Feb 14 2006

Shelby: Area's job future is good

Huntsville Times

By Wayne Smith


Senator vows to meet with general about MDA cuts


U.S. Sen. Richard Shelby told an audience of about 1,000 Huntsville business leaders Monday that the Tennessee Valley must ready itself for the largest influx of jobs the area has seen in years.


Shelby was referring to the Base Realignment and Closure Commission's decision to move about 4,700 jobs to Redstone Arsenal over the next several years.


"The future is here," Shelby said during his Washington Update breakfast at the Von Braun Center. "Huntsville, Madison County and Redstone will profit greatly from BRAC. The area has got to be ready."


That doesn't mean the area "won't get bad news every now and then," he said, referring to last week's reports of job cuts at Redstone.


A reorganization of the ground-based missile defense program will eliminate 415 jobs at the arsenal. Lt. Gen. Henry A. Obering III, the director of the Missile Defense Agency, said last week that the reorganization comes at a time when the missile defense program is going through a transition phase, from building the system to operating it.


Shelby said Monday he plans to do everything he can to prevent the job cuts. "We're going to do what we can to save jobs," Shelby said. "We're going to meet with General Obering and find out why those jobs need to be cut."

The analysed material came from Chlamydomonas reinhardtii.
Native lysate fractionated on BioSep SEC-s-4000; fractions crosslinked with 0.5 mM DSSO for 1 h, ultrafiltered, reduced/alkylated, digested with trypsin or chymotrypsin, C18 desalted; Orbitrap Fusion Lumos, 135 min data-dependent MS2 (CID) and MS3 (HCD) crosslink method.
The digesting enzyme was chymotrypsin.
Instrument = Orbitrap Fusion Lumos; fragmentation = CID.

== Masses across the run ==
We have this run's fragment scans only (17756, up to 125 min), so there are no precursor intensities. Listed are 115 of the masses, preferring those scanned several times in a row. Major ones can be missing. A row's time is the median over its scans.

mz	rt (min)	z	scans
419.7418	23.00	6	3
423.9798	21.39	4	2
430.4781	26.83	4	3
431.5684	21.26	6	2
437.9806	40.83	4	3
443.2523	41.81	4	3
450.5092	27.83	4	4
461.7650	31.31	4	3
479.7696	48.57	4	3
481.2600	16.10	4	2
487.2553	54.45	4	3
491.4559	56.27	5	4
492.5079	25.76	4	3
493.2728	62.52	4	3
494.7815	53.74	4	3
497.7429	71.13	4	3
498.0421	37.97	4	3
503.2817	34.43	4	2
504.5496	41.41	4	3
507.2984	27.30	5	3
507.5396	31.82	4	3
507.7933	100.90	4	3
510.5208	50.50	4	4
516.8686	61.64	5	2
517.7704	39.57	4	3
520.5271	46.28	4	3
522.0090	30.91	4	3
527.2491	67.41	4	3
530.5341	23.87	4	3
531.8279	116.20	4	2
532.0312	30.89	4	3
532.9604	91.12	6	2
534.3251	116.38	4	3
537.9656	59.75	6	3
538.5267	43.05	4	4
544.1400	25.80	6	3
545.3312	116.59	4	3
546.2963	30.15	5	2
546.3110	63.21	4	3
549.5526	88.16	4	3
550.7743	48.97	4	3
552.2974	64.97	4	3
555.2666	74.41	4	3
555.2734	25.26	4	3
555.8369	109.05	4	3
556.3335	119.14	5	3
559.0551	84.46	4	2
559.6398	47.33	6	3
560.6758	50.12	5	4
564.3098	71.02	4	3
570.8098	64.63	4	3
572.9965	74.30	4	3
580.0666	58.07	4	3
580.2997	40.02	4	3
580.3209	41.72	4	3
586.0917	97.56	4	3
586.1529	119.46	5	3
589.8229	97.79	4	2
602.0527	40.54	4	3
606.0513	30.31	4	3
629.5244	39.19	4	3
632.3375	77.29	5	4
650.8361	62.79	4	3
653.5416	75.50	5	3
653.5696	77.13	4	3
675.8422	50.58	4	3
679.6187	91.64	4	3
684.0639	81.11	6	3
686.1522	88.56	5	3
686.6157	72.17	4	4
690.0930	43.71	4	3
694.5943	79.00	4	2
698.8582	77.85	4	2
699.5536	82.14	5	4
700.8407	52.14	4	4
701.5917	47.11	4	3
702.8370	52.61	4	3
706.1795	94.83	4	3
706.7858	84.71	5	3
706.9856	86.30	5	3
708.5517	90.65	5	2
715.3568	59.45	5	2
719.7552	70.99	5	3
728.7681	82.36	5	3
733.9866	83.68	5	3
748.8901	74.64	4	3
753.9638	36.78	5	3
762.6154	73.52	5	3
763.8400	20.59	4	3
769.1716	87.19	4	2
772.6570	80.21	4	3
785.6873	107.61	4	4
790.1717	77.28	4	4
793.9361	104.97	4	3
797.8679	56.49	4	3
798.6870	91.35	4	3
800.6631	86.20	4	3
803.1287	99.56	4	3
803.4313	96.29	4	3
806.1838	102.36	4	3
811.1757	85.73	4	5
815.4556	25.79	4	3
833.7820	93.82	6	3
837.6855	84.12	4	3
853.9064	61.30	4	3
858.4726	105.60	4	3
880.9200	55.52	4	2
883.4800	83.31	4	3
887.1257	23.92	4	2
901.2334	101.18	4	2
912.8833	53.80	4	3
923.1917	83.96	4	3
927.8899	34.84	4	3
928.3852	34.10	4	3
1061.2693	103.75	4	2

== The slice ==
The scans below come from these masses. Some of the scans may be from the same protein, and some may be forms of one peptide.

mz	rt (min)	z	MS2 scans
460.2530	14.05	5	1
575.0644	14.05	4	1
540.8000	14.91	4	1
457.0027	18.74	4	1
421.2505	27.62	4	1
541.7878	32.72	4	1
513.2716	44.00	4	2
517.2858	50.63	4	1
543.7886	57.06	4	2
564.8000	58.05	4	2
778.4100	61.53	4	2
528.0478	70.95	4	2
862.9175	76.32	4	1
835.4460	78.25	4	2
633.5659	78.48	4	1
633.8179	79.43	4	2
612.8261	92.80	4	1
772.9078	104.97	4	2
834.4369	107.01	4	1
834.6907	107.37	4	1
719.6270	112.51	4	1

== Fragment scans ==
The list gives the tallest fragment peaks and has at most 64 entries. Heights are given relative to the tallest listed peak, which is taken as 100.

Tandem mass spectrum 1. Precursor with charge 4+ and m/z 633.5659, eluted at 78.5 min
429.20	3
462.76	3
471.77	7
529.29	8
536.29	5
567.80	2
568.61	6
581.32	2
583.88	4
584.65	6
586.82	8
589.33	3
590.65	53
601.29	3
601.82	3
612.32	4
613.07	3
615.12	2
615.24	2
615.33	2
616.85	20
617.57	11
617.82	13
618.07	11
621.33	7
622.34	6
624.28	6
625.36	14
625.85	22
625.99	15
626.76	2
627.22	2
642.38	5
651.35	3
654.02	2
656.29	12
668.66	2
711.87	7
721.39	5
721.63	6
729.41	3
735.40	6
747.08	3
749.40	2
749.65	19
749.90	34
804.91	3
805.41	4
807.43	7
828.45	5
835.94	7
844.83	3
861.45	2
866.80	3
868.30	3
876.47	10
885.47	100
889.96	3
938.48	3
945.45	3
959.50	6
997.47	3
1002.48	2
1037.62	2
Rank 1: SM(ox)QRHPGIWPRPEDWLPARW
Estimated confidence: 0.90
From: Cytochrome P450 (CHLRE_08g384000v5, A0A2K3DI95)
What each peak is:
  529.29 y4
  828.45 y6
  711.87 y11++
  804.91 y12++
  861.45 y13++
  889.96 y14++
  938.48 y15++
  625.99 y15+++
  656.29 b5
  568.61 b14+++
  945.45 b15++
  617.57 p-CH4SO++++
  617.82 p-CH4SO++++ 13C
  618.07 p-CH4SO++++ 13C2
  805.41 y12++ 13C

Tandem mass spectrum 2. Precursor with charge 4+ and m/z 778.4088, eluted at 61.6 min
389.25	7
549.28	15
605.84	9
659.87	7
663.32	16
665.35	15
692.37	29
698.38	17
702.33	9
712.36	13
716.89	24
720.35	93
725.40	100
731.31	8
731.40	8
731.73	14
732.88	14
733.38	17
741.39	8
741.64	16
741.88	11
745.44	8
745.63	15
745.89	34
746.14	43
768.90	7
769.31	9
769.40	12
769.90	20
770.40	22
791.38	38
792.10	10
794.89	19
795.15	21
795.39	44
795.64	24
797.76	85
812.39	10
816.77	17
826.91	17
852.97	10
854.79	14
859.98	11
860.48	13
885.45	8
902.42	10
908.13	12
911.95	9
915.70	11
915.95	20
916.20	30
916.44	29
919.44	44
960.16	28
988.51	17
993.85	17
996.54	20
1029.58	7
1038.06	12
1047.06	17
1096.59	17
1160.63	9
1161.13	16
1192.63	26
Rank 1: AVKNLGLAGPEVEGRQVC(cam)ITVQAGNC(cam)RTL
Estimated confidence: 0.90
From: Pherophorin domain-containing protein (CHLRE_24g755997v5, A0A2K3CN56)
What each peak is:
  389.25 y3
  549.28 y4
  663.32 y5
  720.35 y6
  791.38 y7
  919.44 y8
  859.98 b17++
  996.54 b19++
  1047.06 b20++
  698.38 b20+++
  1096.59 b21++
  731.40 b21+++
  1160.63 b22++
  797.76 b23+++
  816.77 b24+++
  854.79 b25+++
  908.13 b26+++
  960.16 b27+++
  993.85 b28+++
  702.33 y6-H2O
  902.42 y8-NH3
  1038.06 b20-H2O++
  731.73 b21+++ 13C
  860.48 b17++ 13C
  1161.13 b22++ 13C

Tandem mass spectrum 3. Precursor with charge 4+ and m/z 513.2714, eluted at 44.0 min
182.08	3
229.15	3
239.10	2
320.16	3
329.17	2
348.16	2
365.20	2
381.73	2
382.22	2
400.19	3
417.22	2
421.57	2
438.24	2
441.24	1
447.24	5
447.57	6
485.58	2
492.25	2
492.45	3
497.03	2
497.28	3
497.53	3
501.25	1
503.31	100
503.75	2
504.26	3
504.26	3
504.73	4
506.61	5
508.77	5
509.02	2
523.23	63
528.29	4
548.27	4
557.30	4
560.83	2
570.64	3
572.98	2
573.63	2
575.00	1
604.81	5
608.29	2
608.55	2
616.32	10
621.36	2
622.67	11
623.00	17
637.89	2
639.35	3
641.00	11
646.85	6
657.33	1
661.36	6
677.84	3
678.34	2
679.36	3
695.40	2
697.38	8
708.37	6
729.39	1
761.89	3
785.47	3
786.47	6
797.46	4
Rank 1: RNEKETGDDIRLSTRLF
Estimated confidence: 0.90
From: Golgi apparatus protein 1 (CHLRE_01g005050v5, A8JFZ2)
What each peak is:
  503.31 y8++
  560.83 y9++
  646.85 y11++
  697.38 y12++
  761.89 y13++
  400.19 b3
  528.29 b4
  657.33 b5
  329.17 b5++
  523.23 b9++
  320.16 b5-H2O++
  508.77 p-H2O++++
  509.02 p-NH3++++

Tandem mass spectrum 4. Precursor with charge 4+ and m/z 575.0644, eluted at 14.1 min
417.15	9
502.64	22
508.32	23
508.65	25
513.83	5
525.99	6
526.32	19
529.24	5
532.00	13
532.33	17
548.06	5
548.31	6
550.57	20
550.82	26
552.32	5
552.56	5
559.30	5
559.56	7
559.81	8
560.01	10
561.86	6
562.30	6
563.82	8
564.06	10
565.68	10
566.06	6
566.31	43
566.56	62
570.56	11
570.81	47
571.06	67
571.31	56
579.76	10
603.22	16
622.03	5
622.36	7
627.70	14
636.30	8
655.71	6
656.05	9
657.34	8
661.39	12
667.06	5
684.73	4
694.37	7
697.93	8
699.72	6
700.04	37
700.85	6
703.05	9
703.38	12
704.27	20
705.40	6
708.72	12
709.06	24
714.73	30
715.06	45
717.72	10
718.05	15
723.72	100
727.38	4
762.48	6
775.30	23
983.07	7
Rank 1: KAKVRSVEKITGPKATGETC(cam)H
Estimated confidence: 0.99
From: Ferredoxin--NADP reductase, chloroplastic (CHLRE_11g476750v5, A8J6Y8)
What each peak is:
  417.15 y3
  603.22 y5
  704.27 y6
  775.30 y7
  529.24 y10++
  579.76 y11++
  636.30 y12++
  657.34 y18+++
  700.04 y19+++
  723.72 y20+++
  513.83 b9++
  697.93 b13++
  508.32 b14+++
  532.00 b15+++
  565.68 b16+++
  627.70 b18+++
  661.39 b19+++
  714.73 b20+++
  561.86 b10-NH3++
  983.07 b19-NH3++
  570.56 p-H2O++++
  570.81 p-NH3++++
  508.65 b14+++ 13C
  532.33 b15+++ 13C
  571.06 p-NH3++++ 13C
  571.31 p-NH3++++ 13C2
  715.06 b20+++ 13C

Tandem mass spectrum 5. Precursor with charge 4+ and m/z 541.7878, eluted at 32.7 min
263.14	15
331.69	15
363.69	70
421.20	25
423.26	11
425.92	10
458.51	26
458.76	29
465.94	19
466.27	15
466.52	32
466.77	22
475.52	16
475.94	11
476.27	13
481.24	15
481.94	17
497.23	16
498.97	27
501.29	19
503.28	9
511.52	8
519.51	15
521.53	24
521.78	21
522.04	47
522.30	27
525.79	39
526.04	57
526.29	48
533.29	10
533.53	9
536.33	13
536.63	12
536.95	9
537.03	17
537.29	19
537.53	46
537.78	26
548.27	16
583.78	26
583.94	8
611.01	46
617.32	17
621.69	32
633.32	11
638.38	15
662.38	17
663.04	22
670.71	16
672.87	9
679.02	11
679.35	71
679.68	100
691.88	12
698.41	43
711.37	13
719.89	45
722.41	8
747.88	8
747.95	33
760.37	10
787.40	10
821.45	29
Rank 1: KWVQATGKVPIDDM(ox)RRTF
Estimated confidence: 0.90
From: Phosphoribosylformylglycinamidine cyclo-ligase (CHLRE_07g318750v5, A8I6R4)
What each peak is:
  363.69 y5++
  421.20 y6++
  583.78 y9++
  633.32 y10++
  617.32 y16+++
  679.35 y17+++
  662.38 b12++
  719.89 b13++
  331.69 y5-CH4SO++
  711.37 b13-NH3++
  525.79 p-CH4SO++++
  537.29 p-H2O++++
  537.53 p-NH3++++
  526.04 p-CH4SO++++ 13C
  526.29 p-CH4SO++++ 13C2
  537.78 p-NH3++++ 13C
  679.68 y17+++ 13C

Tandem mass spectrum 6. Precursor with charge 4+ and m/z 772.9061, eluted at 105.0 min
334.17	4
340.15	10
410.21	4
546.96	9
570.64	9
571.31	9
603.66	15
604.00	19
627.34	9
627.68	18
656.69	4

Other topics Shelby talked about included:


Energy: Shelby said that the U.S. needs a workable energy policy. "If we (had an energy policy), we would be pumping oil from Alaska ." He said if the nation doesn't come up with alternative sources for fuel, "we will continue to export our wealth to Venezuela, Angola, Russia and the Persian Gulf ." Shelby also said he would like to see the process started toward building more nuclear power plants as an alternative energy source.


Patriot Act: Shelby said he would support the renewal of the Patriot Act, and would err on the side of security when it comes to electronic surveillance. "I believe the security of this nation is the No. 1 thing," said Shelby, a former chairman of the Senate Select Committee on Intelligence. "It's paramount."


Patriot Parkway: Shelby said the parkway, also known as the southern bypass, can be built. "The money is there; it's just a question of priorities" in the state. The $500 million bypass is a 13-mile shortcut from

Research Park Boulevard
through Redstone Arsenal to
South Memorial Parkway
near the Tennessee River .


Iraq and the war on terror: Shelby said the U.S. can't "just cut and run" from Iraq , but instead must decide in a measured way when to leave. "We're doing everything we can to fight the battle there and not here," he said. "The war on terror could go on for 100 years or more because there's such a religious divide."


Rebuilding New Orleans: As chairman of the Senate Committee on Banking, Housing and Urban Affairs, Shelby will hold hearings this week on a bill to advance hurricane recovery efforts in New Orleans . He said he wants to see New Orleans rebuilt, "but I don't want to see it rebuilt in areas that will continue to be flooded."